Episode 12: Transcript
Episode 12: Why are Utopias so hard to imagine?
Transcribed by: Keffy Kehrli
Annalee: [00:00:00] Welcome to Our Opinions Are Correct, a podcast about science fiction. I’m Annalee Newitz. I’m a science journalist who writes science fiction.
Charlie Jane: [00:00:08] And I’m Charlie Jane Anders. I’m a science fiction writer who pretty much obsesses all the time about science.
Annalee: [00:00:15] I mean, is it really all the time?
Charlie Jane: [00:00:16] All the time.
Annalee: [00:00:17] Like, you’re never not… thinking…
Charlie Jane: [00:00:17] In my sleep, I dream. I dream about science.
Annalee: [00:00:19] Really? You dream about… which… is a great segue to today’s topic.
Charlie Jane: [00:00:23] Yeah.
Annalee: [00:00:23] Which is a show that’s very much about dreaming of science and dreamy science. We’re going to be talking all about Sense 8 which we finally, along with a lot of other people got around to seeing the second season of. The first and second season are available on Netflix. And, it’s just an incredible show. I feel like it’s both under-rated and under-appreciated. And, we really wanted to talk about it, and talk about a lot of the issues that it raises about writing science fiction.
Charlie Jane: [00:00:53] Yeah, I’m excited to dig into it, and to talk about utopias in general.
[00:00:56] Theme music plays: Synth over upbeat drums followed by a guitar riff.
Charlie Jane: [00:01:01] So, before we get started, just spoiler warning, we are going to talk a little bit about the second season of Sense 8. We’re not gonna reveal how it ends, but we are gonna kind of give some hints about how things turn out, so… if you haven’t watched the whole thing yet, you might want to hold off.
So, Sense 8 is a show that has a really unique concept, which is that eight individuals are psychically linked, and this means that they can visit each other and kind of be in each other’s spaces, even when they’re on the other side of the planet because they’re from all over the world. But, also they can borrow each other’s skills and attributes and knowledge and there’s actually a great clip that we got which… where Jonas, who’s kind of the mentor figure explains how that works.
Sense 8 Clip: [00:01:45] Jonas: You all have to learn the difference between visiting and sharing. Visiting is what we’re doing now. Sharing is something you can only do inside your cluster. Accessing each other’s knowledge, language, skills.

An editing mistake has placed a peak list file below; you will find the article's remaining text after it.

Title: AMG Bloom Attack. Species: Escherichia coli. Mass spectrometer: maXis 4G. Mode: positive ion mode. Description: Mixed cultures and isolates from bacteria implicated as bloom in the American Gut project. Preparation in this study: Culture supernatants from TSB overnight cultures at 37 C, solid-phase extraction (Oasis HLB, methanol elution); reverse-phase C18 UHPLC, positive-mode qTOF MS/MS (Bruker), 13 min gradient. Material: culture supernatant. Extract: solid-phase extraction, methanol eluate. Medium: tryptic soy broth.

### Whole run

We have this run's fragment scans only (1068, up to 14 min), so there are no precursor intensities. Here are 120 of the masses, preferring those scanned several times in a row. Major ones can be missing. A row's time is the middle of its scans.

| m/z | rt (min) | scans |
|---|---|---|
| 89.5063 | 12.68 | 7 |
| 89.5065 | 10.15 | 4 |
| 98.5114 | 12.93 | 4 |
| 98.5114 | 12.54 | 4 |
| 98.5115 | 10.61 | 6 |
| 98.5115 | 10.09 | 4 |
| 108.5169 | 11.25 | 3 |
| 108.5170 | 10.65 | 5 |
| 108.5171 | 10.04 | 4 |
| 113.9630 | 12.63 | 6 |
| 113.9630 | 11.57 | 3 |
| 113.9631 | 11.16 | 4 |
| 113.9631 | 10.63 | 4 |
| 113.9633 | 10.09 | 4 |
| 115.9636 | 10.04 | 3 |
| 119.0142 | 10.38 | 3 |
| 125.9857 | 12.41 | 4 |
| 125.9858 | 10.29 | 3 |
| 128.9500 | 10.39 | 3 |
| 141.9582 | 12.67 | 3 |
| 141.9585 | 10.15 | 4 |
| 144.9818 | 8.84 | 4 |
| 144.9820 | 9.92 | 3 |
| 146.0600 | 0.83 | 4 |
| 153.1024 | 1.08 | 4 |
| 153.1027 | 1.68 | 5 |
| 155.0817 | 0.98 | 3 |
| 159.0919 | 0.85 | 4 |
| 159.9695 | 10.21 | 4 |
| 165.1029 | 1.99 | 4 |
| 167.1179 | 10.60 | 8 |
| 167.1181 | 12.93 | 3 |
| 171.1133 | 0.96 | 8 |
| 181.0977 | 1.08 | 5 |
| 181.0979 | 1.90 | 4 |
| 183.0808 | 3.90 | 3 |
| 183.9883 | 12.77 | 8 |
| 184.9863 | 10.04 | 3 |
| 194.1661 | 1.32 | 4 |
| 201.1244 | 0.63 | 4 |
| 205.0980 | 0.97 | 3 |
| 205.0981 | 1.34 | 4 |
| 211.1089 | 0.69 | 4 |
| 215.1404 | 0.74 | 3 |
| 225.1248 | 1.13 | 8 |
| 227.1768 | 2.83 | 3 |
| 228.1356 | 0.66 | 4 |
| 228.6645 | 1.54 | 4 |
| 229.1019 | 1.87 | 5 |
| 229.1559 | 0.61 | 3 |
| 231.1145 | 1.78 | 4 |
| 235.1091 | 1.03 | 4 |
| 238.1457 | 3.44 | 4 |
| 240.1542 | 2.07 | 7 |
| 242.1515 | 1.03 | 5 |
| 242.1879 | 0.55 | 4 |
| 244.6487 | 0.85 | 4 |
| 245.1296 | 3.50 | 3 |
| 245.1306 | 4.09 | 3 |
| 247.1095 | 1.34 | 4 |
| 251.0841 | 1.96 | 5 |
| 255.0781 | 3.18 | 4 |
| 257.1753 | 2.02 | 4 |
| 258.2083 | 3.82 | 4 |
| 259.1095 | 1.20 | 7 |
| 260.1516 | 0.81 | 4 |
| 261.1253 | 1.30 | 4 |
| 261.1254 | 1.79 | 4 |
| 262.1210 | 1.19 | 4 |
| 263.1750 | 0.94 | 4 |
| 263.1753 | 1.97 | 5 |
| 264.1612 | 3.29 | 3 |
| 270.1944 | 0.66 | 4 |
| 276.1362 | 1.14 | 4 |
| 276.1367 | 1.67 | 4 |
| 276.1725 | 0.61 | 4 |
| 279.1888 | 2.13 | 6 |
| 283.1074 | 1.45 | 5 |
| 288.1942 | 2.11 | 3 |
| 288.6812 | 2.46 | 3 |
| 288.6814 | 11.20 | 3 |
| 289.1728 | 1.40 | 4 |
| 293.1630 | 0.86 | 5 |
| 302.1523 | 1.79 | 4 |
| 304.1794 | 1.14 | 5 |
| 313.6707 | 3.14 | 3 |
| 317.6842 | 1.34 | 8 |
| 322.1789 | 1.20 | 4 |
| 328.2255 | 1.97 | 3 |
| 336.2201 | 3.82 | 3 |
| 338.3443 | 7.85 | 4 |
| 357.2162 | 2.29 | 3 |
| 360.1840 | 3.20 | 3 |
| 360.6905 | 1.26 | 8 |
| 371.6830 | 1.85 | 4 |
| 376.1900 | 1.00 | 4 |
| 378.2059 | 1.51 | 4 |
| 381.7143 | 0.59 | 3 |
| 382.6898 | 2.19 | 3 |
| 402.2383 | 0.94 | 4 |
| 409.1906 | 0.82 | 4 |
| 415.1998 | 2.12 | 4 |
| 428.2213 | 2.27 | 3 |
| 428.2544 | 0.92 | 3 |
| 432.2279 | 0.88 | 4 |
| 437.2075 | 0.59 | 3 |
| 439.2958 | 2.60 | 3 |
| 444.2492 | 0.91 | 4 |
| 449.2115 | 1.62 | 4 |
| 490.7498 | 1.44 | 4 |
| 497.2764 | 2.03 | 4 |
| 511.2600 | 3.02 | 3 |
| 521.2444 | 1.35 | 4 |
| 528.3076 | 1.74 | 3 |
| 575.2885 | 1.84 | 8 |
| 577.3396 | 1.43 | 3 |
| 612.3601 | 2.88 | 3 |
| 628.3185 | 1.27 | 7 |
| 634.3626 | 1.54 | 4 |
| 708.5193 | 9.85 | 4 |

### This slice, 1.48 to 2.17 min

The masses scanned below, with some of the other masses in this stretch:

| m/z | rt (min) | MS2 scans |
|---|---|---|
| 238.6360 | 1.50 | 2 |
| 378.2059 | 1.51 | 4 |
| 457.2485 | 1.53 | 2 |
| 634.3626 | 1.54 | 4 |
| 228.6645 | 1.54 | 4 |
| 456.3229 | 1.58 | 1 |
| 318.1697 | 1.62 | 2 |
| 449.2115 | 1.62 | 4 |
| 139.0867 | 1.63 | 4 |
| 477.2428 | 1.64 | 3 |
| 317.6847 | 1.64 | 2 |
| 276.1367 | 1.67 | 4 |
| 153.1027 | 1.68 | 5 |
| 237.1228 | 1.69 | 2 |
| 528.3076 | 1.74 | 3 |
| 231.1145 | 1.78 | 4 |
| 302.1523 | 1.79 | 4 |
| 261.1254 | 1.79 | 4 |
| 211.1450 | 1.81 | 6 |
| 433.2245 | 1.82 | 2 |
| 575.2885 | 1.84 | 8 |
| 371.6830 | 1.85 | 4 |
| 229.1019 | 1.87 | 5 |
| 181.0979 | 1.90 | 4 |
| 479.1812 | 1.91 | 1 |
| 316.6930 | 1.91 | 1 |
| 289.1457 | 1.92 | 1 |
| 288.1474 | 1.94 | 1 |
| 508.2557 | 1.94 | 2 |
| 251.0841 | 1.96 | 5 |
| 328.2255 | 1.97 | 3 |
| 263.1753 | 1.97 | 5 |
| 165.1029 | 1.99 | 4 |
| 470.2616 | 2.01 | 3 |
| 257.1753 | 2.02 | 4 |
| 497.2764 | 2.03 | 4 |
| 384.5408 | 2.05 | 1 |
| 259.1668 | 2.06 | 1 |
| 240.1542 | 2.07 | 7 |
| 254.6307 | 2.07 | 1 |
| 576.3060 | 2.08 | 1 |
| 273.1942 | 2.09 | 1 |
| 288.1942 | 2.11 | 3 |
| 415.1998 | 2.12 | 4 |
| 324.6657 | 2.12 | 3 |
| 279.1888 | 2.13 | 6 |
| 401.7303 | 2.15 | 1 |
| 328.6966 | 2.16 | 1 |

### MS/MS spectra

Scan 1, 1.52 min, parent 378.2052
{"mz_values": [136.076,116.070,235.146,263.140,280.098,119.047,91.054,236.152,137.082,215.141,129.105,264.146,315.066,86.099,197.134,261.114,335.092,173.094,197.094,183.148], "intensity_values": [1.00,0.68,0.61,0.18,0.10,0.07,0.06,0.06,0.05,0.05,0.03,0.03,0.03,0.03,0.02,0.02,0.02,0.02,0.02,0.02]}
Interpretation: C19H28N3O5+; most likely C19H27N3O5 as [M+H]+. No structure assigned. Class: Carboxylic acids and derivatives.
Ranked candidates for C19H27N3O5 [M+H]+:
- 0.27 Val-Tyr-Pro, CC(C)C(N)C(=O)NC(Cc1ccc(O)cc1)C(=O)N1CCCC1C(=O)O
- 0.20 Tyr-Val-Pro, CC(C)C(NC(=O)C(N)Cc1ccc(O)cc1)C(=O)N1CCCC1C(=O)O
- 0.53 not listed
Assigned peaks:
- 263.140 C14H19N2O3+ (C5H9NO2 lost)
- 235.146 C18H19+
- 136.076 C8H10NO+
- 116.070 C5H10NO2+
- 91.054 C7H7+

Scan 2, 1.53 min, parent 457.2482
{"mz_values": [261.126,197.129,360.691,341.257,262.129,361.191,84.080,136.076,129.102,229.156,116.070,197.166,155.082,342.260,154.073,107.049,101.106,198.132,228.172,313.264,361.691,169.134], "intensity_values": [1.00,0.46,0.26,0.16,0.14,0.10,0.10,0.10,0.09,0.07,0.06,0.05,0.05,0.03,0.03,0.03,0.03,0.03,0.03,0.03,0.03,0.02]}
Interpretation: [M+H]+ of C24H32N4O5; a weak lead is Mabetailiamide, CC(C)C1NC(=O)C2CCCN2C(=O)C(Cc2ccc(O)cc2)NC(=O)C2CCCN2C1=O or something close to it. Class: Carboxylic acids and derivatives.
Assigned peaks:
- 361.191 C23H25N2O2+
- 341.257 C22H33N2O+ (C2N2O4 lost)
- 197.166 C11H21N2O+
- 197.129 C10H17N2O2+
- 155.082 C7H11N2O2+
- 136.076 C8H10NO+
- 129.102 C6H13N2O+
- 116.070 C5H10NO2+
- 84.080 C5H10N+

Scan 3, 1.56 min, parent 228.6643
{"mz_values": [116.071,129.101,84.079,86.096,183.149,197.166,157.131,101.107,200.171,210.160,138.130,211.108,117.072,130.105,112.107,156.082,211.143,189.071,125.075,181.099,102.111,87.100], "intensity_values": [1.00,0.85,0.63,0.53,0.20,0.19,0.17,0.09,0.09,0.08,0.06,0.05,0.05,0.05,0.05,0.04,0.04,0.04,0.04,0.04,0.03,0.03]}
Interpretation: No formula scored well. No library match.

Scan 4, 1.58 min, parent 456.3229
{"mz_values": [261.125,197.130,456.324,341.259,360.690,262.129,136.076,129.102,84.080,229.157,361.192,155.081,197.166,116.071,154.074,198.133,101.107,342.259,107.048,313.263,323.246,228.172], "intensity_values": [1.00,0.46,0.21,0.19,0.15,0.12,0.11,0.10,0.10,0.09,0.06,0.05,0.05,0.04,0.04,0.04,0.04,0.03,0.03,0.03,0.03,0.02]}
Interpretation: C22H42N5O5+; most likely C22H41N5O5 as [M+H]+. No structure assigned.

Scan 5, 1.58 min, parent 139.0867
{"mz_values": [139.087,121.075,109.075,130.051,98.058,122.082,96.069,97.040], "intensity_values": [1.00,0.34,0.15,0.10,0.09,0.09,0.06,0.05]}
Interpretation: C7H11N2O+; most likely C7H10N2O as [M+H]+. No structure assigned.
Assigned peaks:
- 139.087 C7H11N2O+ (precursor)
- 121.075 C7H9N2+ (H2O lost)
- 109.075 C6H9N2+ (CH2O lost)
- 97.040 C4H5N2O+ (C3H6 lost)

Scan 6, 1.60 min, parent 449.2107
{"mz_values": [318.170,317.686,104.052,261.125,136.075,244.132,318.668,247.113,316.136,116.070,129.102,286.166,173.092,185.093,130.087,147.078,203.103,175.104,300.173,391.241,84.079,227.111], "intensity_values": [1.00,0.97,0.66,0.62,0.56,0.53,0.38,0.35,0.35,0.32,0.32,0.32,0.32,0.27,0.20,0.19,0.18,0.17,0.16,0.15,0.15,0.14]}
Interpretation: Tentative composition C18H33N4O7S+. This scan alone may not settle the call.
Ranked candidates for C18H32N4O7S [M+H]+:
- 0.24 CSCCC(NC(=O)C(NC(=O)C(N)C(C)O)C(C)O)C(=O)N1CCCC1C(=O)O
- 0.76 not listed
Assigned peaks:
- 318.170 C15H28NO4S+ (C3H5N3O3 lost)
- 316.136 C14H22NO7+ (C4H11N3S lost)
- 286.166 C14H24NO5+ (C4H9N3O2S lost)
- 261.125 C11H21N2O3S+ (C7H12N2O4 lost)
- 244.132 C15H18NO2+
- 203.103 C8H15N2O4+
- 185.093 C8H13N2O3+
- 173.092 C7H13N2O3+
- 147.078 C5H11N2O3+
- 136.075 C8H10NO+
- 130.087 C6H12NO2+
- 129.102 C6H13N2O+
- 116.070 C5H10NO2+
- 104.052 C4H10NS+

What’s a cluster?
You have seven other selves now, but unless you hurry, there’s only going to be six.
Annalee: [00:02:01] I have to say, I just want to break in. I love this show, but I think this clip is a perfect example of everything great and terrible about this show at the same time. Because, on one hand, as you said, it’s an amazing concept. It kind of takes the premise of something like the show Heroes and brings it to a whole new place because it’s about people actually being connected empathetically with each other. They’re not just connected by some like Terrible Thing that happened in the sky, or because they want to save the cheerleader or whatever the fuck. It’s also incredibly incoherent.
Charlie Jane: [00:02:33] Thing about Sense 8 is that, you know, actually, the comparison to Heroes is super apt because Heroes really had that global feel and really had like, special people who are connected across the world. But, Sense 8 is much more ambitious because Heroes very quickly draws all of its characters into one story line, and by the end of the first season, definitely they’re all kind of all in on saving the cheerleader. Whereas Sense 8…
Annalee: [00:02:57] Which was very satisfying. Like, that was part of what I loved about the first season of Heroes, and then the rest of the show, let’s not even talk about it.
Charlie Jane: [00:03:03] Yeah, whereas Sense 8, you know, really never… like, I just watched the finale and that’s really when it starts to feel cohesive, and like they’re all in one plot. But Sense 8 really sticks super carefully to having all the characters have their separate storylines except a little bit like Will the Chicago Cub, and one or two other characters like Blue, the Icelandic DJ, are directly involved in the main storyline about the evil terrorist organization, and I guess, so is Nomi and her friends.
Annalee: [00:03:32] Are they… they’re not a terrorist organization… They’re like.
Charlie Jane: [00:03:33] Well, they’re kind of quasi-governmental.
Annalee: [00:03:35] Yeah, like their weird Black Bag kind of organization.
Charlie Jane: [00:03:39] They’re a semi-government… they’re an NGO. They’re an evil NGO.
Annalee: [00:03:42] I love that idea. They are basically an evil NGO. And in fact, they kind of masquerade as being out there to help people like the Homo sensoriums…sensoria? What the hell?